The greatest challenge faced by mobile operators is the way in which they will integrate prepaid customers who do not use banking services into their mobile transaction user base. Obstacles to be overcome include the role of the mobile terminal, the establishing of alliances between telecoms players and banks, regulatory aspects and the potential for fraud.
Signals Telecom Consulting, the leading telecommunications research and consulting firm for markets in Latin America and the Caribbean, announces the availability of its report entitled “Mobile Transaction Market: Banking, Payments and Money Transfers.” In this study, Signals examines various mobile banking alternatives and the use of cell-phones to make payments.
The report highlights the fact that any increase in the use of banking services will arise from a stable institutional and financial environment that will facilitate the design of products specifically intended to include sectors that had been excluded from the banking and financial sectors. In this context, mobile represent an alternative channel that can help to provide support to such new services for excluded sectors or to secure the loyalty of the existing customer base. “It should be mentioned that in most of the countries in the region there is either no register containing details of the identity and personal information of such customers, or such details are incomplete and easily falsified.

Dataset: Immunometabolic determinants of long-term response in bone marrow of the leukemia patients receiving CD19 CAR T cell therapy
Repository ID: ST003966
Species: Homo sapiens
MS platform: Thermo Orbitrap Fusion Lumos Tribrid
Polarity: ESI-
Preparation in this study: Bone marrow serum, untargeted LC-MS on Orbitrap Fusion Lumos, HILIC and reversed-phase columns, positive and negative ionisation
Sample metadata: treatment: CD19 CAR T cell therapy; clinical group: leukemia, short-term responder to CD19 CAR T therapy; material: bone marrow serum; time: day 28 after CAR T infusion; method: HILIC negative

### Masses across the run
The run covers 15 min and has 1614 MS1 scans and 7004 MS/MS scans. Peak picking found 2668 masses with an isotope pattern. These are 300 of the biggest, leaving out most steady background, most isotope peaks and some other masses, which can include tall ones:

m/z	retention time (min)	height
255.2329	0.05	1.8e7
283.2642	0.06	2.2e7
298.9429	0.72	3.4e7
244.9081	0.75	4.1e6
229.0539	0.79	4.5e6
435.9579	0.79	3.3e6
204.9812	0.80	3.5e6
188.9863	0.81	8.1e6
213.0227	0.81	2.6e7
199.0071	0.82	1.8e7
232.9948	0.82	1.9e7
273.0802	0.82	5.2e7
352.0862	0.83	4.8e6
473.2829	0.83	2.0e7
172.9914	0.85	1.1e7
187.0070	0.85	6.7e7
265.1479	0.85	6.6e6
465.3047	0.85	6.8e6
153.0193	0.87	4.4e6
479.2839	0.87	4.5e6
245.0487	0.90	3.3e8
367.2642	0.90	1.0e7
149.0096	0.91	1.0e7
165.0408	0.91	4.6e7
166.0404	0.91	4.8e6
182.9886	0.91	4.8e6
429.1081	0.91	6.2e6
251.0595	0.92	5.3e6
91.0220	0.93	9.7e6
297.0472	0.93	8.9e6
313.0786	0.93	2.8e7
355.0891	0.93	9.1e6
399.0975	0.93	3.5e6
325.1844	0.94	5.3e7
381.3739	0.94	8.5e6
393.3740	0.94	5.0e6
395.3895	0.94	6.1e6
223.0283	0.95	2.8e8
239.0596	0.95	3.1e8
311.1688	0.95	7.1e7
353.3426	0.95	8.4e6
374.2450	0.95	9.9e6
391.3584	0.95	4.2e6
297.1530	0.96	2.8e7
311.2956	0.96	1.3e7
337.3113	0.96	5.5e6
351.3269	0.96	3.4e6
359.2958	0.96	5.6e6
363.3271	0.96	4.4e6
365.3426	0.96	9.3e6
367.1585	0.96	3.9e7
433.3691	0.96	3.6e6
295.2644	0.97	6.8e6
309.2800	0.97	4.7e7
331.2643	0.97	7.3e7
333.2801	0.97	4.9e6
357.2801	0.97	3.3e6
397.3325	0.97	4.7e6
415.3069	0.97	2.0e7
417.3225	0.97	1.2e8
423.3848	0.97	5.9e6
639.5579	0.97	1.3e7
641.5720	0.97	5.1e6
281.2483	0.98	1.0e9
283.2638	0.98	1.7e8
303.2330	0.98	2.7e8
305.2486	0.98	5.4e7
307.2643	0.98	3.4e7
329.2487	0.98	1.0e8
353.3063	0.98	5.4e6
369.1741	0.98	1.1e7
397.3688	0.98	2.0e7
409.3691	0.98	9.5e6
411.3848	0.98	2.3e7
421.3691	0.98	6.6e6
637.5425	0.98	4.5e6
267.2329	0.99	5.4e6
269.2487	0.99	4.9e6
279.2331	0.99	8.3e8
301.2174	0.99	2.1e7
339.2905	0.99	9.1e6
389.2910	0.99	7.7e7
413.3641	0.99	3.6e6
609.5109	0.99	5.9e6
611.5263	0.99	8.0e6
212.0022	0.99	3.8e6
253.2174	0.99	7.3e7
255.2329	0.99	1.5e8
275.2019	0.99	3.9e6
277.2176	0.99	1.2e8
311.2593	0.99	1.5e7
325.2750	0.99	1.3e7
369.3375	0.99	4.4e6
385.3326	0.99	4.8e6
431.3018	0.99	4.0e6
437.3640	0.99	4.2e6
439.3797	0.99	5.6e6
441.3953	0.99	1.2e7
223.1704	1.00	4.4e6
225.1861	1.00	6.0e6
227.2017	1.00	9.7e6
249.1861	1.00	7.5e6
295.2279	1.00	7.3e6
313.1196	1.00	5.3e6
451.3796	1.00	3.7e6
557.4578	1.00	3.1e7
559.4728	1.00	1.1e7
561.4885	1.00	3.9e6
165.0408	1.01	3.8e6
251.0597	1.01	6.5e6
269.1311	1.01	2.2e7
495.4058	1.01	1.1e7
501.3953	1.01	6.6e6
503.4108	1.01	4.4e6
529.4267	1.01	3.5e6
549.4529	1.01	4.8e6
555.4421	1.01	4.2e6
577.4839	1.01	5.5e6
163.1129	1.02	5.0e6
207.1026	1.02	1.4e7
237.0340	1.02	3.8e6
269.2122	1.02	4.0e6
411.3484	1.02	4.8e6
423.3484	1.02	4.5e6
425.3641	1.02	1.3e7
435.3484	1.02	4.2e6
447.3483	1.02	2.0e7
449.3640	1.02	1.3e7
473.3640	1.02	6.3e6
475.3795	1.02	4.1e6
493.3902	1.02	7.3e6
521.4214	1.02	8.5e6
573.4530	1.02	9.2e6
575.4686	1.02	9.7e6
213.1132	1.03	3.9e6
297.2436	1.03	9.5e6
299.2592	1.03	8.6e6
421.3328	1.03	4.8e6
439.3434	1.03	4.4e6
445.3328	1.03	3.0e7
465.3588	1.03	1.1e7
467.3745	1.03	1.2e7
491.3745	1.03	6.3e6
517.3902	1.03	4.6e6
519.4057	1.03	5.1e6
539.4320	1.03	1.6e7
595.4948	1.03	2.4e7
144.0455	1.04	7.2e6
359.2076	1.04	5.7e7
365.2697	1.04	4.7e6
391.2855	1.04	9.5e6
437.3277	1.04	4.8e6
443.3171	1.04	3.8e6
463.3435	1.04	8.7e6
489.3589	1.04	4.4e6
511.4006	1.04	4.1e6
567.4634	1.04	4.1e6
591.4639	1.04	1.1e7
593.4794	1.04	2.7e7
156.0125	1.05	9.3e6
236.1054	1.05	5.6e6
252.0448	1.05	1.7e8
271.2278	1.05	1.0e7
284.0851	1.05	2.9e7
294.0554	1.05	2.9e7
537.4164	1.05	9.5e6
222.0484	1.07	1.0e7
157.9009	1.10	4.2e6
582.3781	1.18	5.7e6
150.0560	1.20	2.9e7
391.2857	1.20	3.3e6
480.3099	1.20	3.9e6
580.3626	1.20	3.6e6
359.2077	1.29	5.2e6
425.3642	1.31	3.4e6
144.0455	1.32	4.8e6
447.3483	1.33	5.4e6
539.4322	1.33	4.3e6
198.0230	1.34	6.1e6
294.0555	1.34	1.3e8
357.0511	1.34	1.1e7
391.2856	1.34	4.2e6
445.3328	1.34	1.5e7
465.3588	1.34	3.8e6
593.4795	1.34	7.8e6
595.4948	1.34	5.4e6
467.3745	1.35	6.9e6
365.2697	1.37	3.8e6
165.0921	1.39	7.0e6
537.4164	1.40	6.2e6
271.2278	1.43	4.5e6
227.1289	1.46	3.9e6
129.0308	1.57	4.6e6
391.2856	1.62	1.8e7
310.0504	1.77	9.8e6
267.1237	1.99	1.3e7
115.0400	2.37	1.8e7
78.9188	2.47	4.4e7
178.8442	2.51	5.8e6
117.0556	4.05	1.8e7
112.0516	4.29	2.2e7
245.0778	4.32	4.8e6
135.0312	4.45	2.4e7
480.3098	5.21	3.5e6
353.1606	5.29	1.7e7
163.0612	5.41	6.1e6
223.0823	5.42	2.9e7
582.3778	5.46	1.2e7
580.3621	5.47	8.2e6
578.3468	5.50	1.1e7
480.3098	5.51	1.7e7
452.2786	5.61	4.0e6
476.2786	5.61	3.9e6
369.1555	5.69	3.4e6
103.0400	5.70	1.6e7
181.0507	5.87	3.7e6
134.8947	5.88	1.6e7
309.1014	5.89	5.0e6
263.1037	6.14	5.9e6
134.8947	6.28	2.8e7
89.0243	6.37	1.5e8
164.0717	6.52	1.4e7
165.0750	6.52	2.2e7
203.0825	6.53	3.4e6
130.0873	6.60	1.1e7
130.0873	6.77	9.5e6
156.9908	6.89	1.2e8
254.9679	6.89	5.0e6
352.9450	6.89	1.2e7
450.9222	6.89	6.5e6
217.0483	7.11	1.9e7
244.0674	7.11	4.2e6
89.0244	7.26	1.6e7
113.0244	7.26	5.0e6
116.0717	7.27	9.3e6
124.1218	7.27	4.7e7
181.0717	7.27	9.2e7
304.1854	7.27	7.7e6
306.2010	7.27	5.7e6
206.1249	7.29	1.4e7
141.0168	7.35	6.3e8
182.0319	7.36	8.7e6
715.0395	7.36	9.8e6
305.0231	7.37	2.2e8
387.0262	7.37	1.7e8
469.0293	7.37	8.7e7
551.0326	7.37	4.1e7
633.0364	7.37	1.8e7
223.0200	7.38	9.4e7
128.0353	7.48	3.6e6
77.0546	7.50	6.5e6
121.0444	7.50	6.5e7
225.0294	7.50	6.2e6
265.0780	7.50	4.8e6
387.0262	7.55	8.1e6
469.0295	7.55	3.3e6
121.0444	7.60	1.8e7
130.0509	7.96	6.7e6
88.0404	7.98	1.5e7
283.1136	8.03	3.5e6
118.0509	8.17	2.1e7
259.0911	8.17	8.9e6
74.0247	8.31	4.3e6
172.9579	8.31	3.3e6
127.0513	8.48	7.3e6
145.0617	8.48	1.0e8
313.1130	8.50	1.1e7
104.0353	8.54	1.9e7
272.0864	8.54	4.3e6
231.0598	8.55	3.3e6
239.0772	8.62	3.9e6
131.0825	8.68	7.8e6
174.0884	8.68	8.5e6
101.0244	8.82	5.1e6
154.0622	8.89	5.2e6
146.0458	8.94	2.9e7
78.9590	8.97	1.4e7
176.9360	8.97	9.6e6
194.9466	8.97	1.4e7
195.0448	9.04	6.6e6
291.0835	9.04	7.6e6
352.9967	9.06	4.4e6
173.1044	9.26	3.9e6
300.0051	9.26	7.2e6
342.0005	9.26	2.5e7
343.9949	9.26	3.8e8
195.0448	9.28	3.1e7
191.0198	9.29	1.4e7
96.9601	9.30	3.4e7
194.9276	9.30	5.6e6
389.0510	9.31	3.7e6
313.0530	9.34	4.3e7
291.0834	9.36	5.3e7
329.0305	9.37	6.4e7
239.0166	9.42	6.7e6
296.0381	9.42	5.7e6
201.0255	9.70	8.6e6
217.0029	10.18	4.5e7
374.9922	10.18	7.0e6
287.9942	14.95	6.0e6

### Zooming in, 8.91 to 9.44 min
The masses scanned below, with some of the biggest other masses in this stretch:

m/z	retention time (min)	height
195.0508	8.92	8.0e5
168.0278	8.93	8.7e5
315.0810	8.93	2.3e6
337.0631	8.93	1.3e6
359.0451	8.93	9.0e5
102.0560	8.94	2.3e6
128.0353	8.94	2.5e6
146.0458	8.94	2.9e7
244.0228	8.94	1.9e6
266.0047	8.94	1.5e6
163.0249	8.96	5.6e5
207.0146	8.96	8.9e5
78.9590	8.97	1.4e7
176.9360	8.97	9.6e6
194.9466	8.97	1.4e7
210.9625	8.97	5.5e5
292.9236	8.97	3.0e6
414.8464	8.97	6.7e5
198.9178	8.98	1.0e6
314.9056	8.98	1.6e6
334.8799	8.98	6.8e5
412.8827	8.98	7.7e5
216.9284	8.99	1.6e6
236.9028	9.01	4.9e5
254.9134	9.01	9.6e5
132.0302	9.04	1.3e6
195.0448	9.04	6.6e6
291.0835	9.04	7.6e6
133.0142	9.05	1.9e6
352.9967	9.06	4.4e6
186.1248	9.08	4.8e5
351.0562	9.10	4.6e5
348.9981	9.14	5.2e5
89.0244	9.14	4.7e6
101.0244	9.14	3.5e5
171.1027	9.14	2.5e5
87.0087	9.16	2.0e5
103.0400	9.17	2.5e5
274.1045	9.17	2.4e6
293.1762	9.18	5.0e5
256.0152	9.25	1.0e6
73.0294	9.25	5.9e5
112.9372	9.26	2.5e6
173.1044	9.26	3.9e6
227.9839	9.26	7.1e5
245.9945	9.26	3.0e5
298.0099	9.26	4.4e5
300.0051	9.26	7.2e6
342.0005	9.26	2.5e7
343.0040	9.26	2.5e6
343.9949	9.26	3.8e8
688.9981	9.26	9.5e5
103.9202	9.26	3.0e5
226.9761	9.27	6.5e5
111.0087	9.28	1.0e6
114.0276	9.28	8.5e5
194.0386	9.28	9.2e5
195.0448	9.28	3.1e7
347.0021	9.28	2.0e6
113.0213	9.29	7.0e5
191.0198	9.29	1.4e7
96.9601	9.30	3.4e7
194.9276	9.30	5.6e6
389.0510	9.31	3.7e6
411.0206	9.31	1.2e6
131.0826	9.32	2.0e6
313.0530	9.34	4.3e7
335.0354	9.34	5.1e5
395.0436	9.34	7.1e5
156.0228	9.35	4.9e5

This weakness is exploited by criminal activities such as the theft of handsets and telephone extortion, among others. In other words, once again, any development of mobile banking must be based on duly registered postpaid and prepaid customers. At present, the potential for banking penetration into the mobile telephony area is only partial, which does not mean that it does not exist, pointed out Carlos Blanco, Market Research Director for Signals Telecom Consulting.
Advanced mobile banking options require the use of an electronic wallet associated with the mobile handset by means of which payments can be made. There are at present at least four main mobile banking service categories: remote payments, payments in person, authentication and initiation of banking mandate processes, and bank account administration. Many of them are already present in several countries in the region with varying degrees of complexity, driven by various agents along the value chain.
The report stresses that the migration of customers who top up their balances using existing options to handset-based alternatives should improve performance metrics in the prepayment business segment. This will be because of lower costs, increased revenue and the potential for personalization linked to Customer Relationship Management (CRM). “The putting together of a positive experience for virtual top-up users via their handset will be crucial, although such experience will need to be balanced by controls to prevent fraud,” Blanco added.
The “Mobile Transaction Market: Banking, Payments and Money Transfers” report provides forecasts to 2014 for eight markets in Latin America and the analysis of five mobile transaction models in the region.